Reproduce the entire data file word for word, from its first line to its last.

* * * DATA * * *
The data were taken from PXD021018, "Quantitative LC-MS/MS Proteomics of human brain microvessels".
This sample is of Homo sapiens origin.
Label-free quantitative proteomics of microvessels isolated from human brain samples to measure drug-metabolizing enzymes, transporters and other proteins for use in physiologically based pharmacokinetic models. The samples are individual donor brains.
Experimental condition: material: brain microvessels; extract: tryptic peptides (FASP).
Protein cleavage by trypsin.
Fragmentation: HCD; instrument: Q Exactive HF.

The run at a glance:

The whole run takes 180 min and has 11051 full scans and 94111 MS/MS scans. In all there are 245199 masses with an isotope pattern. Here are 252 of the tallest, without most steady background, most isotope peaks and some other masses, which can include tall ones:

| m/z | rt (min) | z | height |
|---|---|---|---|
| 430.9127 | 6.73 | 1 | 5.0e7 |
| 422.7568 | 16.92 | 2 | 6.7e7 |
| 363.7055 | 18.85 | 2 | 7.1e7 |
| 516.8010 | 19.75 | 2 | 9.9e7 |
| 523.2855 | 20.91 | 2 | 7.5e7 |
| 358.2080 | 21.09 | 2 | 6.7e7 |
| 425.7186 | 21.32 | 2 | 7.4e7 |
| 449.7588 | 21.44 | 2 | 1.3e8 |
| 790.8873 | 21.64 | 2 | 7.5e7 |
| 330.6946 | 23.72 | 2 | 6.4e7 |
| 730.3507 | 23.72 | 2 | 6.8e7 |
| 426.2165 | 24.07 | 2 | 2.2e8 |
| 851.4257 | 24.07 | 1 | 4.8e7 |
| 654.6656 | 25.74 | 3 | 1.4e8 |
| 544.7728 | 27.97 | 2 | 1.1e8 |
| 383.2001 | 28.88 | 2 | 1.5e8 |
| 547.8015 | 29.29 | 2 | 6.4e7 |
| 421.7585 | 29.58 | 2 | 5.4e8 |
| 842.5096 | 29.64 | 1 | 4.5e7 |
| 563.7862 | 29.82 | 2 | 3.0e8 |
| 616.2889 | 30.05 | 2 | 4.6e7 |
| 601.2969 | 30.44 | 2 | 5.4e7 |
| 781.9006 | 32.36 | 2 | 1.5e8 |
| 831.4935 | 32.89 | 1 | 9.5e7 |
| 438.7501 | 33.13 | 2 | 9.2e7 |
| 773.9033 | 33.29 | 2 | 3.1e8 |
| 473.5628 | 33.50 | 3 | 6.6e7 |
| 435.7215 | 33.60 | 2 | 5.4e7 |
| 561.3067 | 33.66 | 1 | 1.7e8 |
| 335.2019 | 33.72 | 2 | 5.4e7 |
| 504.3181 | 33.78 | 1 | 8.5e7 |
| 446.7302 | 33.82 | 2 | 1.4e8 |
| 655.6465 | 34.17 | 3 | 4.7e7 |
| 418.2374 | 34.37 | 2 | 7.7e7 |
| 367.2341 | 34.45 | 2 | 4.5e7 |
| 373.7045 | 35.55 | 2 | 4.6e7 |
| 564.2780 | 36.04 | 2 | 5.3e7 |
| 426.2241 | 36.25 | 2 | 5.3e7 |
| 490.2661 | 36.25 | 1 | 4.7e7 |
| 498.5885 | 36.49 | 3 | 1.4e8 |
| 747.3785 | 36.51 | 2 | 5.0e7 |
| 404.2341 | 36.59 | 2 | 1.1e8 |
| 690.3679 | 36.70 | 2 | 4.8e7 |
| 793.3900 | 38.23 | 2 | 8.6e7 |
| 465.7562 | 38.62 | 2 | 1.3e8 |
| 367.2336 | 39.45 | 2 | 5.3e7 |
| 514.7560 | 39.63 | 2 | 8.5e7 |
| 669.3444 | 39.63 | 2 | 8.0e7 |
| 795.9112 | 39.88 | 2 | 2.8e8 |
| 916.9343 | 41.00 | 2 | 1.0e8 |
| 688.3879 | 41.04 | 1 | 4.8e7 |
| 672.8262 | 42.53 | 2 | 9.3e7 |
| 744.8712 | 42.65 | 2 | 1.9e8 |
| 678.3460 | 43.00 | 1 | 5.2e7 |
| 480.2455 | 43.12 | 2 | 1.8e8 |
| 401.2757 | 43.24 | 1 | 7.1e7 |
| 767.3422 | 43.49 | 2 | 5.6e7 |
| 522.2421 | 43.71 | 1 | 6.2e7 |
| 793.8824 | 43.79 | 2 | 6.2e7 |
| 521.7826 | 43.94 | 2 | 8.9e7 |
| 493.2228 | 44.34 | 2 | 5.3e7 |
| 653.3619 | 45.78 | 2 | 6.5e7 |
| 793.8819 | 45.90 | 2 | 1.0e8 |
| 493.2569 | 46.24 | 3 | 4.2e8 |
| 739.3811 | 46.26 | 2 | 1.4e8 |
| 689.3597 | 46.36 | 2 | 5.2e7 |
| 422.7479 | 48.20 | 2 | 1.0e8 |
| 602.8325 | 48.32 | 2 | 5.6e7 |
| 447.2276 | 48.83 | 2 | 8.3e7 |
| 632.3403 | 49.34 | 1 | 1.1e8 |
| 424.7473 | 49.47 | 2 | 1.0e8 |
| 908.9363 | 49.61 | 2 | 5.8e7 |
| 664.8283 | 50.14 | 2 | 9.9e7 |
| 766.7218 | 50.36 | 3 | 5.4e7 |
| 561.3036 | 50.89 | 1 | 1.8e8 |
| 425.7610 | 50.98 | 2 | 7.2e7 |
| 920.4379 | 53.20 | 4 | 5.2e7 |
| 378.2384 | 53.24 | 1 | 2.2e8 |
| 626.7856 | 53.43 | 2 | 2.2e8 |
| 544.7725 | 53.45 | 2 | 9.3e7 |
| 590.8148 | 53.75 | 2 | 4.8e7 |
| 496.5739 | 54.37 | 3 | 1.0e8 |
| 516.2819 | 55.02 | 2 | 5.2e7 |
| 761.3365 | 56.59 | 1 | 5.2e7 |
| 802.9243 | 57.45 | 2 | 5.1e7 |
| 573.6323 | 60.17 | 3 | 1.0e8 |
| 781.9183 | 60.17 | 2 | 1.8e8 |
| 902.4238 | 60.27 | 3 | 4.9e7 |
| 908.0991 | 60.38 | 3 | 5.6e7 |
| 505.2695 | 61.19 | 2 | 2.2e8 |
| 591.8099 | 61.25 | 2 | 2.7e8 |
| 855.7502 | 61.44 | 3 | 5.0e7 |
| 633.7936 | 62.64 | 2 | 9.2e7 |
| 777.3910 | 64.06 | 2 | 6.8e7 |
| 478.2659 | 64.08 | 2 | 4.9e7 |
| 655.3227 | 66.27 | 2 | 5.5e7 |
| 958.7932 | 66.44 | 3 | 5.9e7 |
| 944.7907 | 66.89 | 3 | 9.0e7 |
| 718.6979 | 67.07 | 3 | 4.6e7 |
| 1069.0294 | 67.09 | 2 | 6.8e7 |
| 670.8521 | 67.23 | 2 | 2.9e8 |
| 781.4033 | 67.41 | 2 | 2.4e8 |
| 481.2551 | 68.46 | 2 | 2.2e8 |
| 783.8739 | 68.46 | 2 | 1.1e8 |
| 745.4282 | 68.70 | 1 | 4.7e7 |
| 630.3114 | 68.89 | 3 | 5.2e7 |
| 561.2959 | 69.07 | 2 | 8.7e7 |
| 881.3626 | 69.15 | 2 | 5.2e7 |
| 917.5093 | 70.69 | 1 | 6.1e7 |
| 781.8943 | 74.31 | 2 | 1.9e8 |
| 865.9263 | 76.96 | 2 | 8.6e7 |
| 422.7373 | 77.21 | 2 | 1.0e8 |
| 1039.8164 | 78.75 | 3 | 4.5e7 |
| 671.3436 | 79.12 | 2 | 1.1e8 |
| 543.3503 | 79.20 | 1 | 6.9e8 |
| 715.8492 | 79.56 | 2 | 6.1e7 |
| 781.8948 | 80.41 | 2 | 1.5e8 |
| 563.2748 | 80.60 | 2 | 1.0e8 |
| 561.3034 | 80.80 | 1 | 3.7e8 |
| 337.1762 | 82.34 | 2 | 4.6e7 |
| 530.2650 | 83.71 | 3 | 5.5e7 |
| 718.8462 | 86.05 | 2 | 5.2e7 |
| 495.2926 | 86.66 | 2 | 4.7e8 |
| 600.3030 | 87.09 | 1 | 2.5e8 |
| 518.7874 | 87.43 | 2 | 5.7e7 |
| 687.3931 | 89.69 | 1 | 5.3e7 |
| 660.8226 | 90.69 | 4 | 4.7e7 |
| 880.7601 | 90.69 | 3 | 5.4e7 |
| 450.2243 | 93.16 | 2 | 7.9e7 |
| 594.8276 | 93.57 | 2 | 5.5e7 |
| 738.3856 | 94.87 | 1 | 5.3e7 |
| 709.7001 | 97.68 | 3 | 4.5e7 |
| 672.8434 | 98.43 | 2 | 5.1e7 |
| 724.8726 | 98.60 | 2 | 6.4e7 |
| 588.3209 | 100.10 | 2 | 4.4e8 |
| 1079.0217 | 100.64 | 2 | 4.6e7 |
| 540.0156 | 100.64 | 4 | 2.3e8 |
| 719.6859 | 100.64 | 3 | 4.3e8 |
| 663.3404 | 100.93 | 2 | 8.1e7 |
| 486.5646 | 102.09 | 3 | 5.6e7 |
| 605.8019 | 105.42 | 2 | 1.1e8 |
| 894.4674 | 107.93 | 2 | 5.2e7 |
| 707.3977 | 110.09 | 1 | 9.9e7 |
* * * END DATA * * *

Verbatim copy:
The data were taken from PXD021018, "Quantitative LC-MS/MS Proteomics of human brain microvessels".
This sample is of Homo sapiens origin.
Label-free quantitative proteomics of microvessels isolated from human brain samples to measure drug-metabolizing enzymes, transporters and other proteins for use in physiologically based pharmacokinetic models. The samples are individual donor brains.
Experimental condition: material: brain microvessels; extract: tryptic peptides (FASP).
Protein cleavage by trypsin.
Fragmentation: HCD; instrument: Q Exactive HF.

The run at a glance:

The whole run takes 180 min and has 11051 full scans and 94111 MS/MS scans. In all there are 245199 masses with an isotope pattern. Here are 252 of the tallest, without most steady background, most isotope peaks and some other masses, which can include tall ones:

| m/z | rt (min) | z | height |
|---|---|---|---|
| 430.9127 | 6.73 | 1 | 5.0e7 |
| 422.7568 | 16.92 | 2 | 6.7e7 |
| 363.7055 | 18.85 | 2 | 7.1e7 |
| 516.8010 | 19.75 | 2 | 9.9e7 |
| 523.2855 | 20.91 | 2 | 7.5e7 |
| 358.2080 | 21.09 | 2 | 6.7e7 |
| 425.7186 | 21.32 | 2 | 7.4e7 |
| 449.7588 | 21.44 | 2 | 1.3e8 |
| 790.8873 | 21.64 | 2 | 7.5e7 |
| 330.6946 | 23.72 | 2 | 6.4e7 |
| 730.3507 | 23.72 | 2 | 6.8e7 |
| 426.2165 | 24.07 | 2 | 2.2e8 |
| 851.4257 | 24.07 | 1 | 4.8e7 |
| 654.6656 | 25.74 | 3 | 1.4e8 |
| 544.7728 | 27.97 | 2 | 1.1e8 |
| 383.2001 | 28.88 | 2 | 1.5e8 |
| 547.8015 | 29.29 | 2 | 6.4e7 |
| 421.7585 | 29.58 | 2 | 5.4e8 |
| 842.5096 | 29.64 | 1 | 4.5e7 |
| 563.7862 | 29.82 | 2 | 3.0e8 |
| 616.2889 | 30.05 | 2 | 4.6e7 |
| 601.2969 | 30.44 | 2 | 5.4e7 |
| 781.9006 | 32.36 | 2 | 1.5e8 |
| 831.4935 | 32.89 | 1 | 9.5e7 |
| 438.7501 | 33.13 | 2 | 9.2e7 |
| 773.9033 | 33.29 | 2 | 3.1e8 |
| 473.5628 | 33.50 | 3 | 6.6e7 |
| 435.7215 | 33.60 | 2 | 5.4e7 |
| 561.3067 | 33.66 | 1 | 1.7e8 |
| 335.2019 | 33.72 | 2 | 5.4e7 |
| 504.3181 | 33.78 | 1 | 8.5e7 |
| 446.7302 | 33.82 | 2 | 1.4e8 |
| 655.6465 | 34.17 | 3 | 4.7e7 |
| 418.2374 | 34.37 | 2 | 7.7e7 |
| 367.2341 | 34.45 | 2 | 4.5e7 |
| 373.7045 | 35.55 | 2 | 4.6e7 |
| 564.2780 | 36.04 | 2 | 5.3e7 |
| 426.2241 | 36.25 | 2 | 5.3e7 |
| 490.2661 | 36.25 | 1 | 4.7e7 |
| 498.5885 | 36.49 | 3 | 1.4e8 |
| 747.3785 | 36.51 | 2 | 5.0e7 |
| 404.2341 | 36.59 | 2 | 1.1e8 |
| 690.3679 | 36.70 | 2 | 4.8e7 |
| 793.3900 | 38.23 | 2 | 8.6e7 |
| 465.7562 | 38.62 | 2 | 1.3e8 |
| 367.2336 | 39.45 | 2 | 5.3e7 |
| 514.7560 | 39.63 | 2 | 8.5e7 |
| 669.3444 | 39.63 | 2 | 8.0e7 |
| 795.9112 | 39.88 | 2 | 2.8e8 |
| 916.9343 | 41.00 | 2 | 1.0e8 |
| 688.3879 | 41.04 | 1 | 4.8e7 |
| 672.8262 | 42.53 | 2 | 9.3e7 |
| 744.8712 | 42.65 | 2 | 1.9e8 |
| 678.3460 | 43.00 | 1 | 5.2e7 |
| 480.2455 | 43.12 | 2 | 1.8e8 |
| 401.2757 | 43.24 | 1 | 7.1e7 |
| 767.3422 | 43.49 | 2 | 5.6e7 |
| 522.2421 | 43.71 | 1 | 6.2e7 |
| 793.8824 | 43.79 | 2 | 6.2e7 |
| 521.7826 | 43.94 | 2 | 8.9e7 |
| 493.2228 | 44.34 | 2 | 5.3e7 |
| 653.3619 | 45.78 | 2 | 6.5e7 |
| 793.8819 | 45.90 | 2 | 1.0e8 |
| 493.2569 | 46.24 | 3 | 4.2e8 |
| 739.3811 | 46.26 | 2 | 1.4e8 |
| 689.3597 | 46.36 | 2 | 5.2e7 |
| 422.7479 | 48.20 | 2 | 1.0e8 |
| 602.8325 | 48.32 | 2 | 5.6e7 |
| 447.2276 | 48.83 | 2 | 8.3e7 |
| 632.3403 | 49.34 | 1 | 1.1e8 |
| 424.7473 | 49.47 | 2 | 1.0e8 |
| 908.9363 | 49.61 | 2 | 5.8e7 |
| 664.8283 | 50.14 | 2 | 9.9e7 |
| 766.7218 | 50.36 | 3 | 5.4e7 |
| 561.3036 | 50.89 | 1 | 1.8e8 |
| 425.7610 | 50.98 | 2 | 7.2e7 |
| 920.4379 | 53.20 | 4 | 5.2e7 |
| 378.2384 | 53.24 | 1 | 2.2e8 |
| 626.7856 | 53.43 | 2 | 2.2e8 |
| 544.7725 | 53.45 | 2 | 9.3e7 |
| 590.8148 | 53.75 | 2 | 4.8e7 |
| 496.5739 | 54.37 | 3 | 1.0e8 |
| 516.2819 | 55.02 | 2 | 5.2e7 |
| 761.3365 | 56.59 | 1 | 5.2e7 |
| 802.9243 | 57.45 | 2 | 5.1e7 |
| 573.6323 | 60.17 | 3 | 1.0e8 |
| 781.9183 | 60.17 | 2 | 1.8e8 |
| 902.4238 | 60.27 | 3 | 4.9e7 |
| 908.0991 | 60.38 | 3 | 5.6e7 |
| 505.2695 | 61.19 | 2 | 2.2e8 |
| 591.8099 | 61.25 | 2 | 2.7e8 |
| 855.7502 | 61.44 | 3 | 5.0e7 |
| 633.7936 | 62.64 | 2 | 9.2e7 |
| 777.3910 | 64.06 | 2 | 6.8e7 |
| 478.2659 | 64.08 | 2 | 4.9e7 |
| 655.3227 | 66.27 | 2 | 5.5e7 |
| 958.7932 | 66.44 | 3 | 5.9e7 |
| 944.7907 | 66.89 | 3 | 9.0e7 |
| 718.6979 | 67.07 | 3 | 4.6e7 |
| 1069.0294 | 67.09 | 2 | 6.8e7 |
| 670.8521 | 67.23 | 2 | 2.9e8 |
| 781.4033 | 67.41 | 2 | 2.4e8 |
| 481.2551 | 68.46 | 2 | 2.2e8 |
| 783.8739 | 68.46 | 2 | 1.1e8 |
| 745.4282 | 68.70 | 1 | 4.7e7 |
| 630.3114 | 68.89 | 3 | 5.2e7 |
| 561.2959 | 69.07 | 2 | 8.7e7 |
| 881.3626 | 69.15 | 2 | 5.2e7 |
| 917.5093 | 70.69 | 1 | 6.1e7 |
| 781.8943 | 74.31 | 2 | 1.9e8 |
| 865.9263 | 76.96 | 2 | 8.6e7 |
| 422.7373 | 77.21 | 2 | 1.0e8 |
| 1039.8164 | 78.75 | 3 | 4.5e7 |
| 671.3436 | 79.12 | 2 | 1.1e8 |
| 543.3503 | 79.20 | 1 | 6.9e8 |
| 715.8492 | 79.56 | 2 | 6.1e7 |
| 781.8948 | 80.41 | 2 | 1.5e8 |
| 563.2748 | 80.60 | 2 | 1.0e8 |
| 561.3034 | 80.80 | 1 | 3.7e8 |
| 337.1762 | 82.34 | 2 | 4.6e7 |
| 530.2650 | 83.71 | 3 | 5.5e7 |
| 718.8462 | 86.05 | 2 | 5.2e7 |
| 495.2926 | 86.66 | 2 | 4.7e8 |
| 600.3030 | 87.09 | 1 | 2.5e8 |
| 518.7874 | 87.43 | 2 | 5.7e7 |
| 687.3931 | 89.69 | 1 | 5.3e7 |
| 660.8226 | 90.69 | 4 | 4.7e7 |
| 880.7601 | 90.69 | 3 | 5.4e7 |
| 450.2243 | 93.16 | 2 | 7.9e7 |
| 594.8276 | 93.57 | 2 | 5.5e7 |
| 738.3856 | 94.87 | 1 | 5.3e7 |
| 709.7001 | 97.68 | 3 | 4.5e7 |
| 672.8434 | 98.43 | 2 | 5.1e7 |
| 724.8726 | 98.60 | 2 | 6.4e7 |
| 588.3209 | 100.10 | 2 | 4.4e8 |
| 1079.0217 | 100.64 | 2 | 4.6e7 |
| 540.0156 | 100.64 | 4 | 2.3e8 |
| 719.6859 | 100.64 | 3 | 4.3e8 |
| 663.3404 | 100.93 | 2 | 8.1e7 |
| 486.5646 | 102.09 | 3 | 5.6e7 |
| 605.8019 | 105.42 | 2 | 1.1e8 |
| 894.4674 | 107.93 | 2 | 5.2e7 |
| 707.3977 | 110.09 | 1 | 9.9e7 |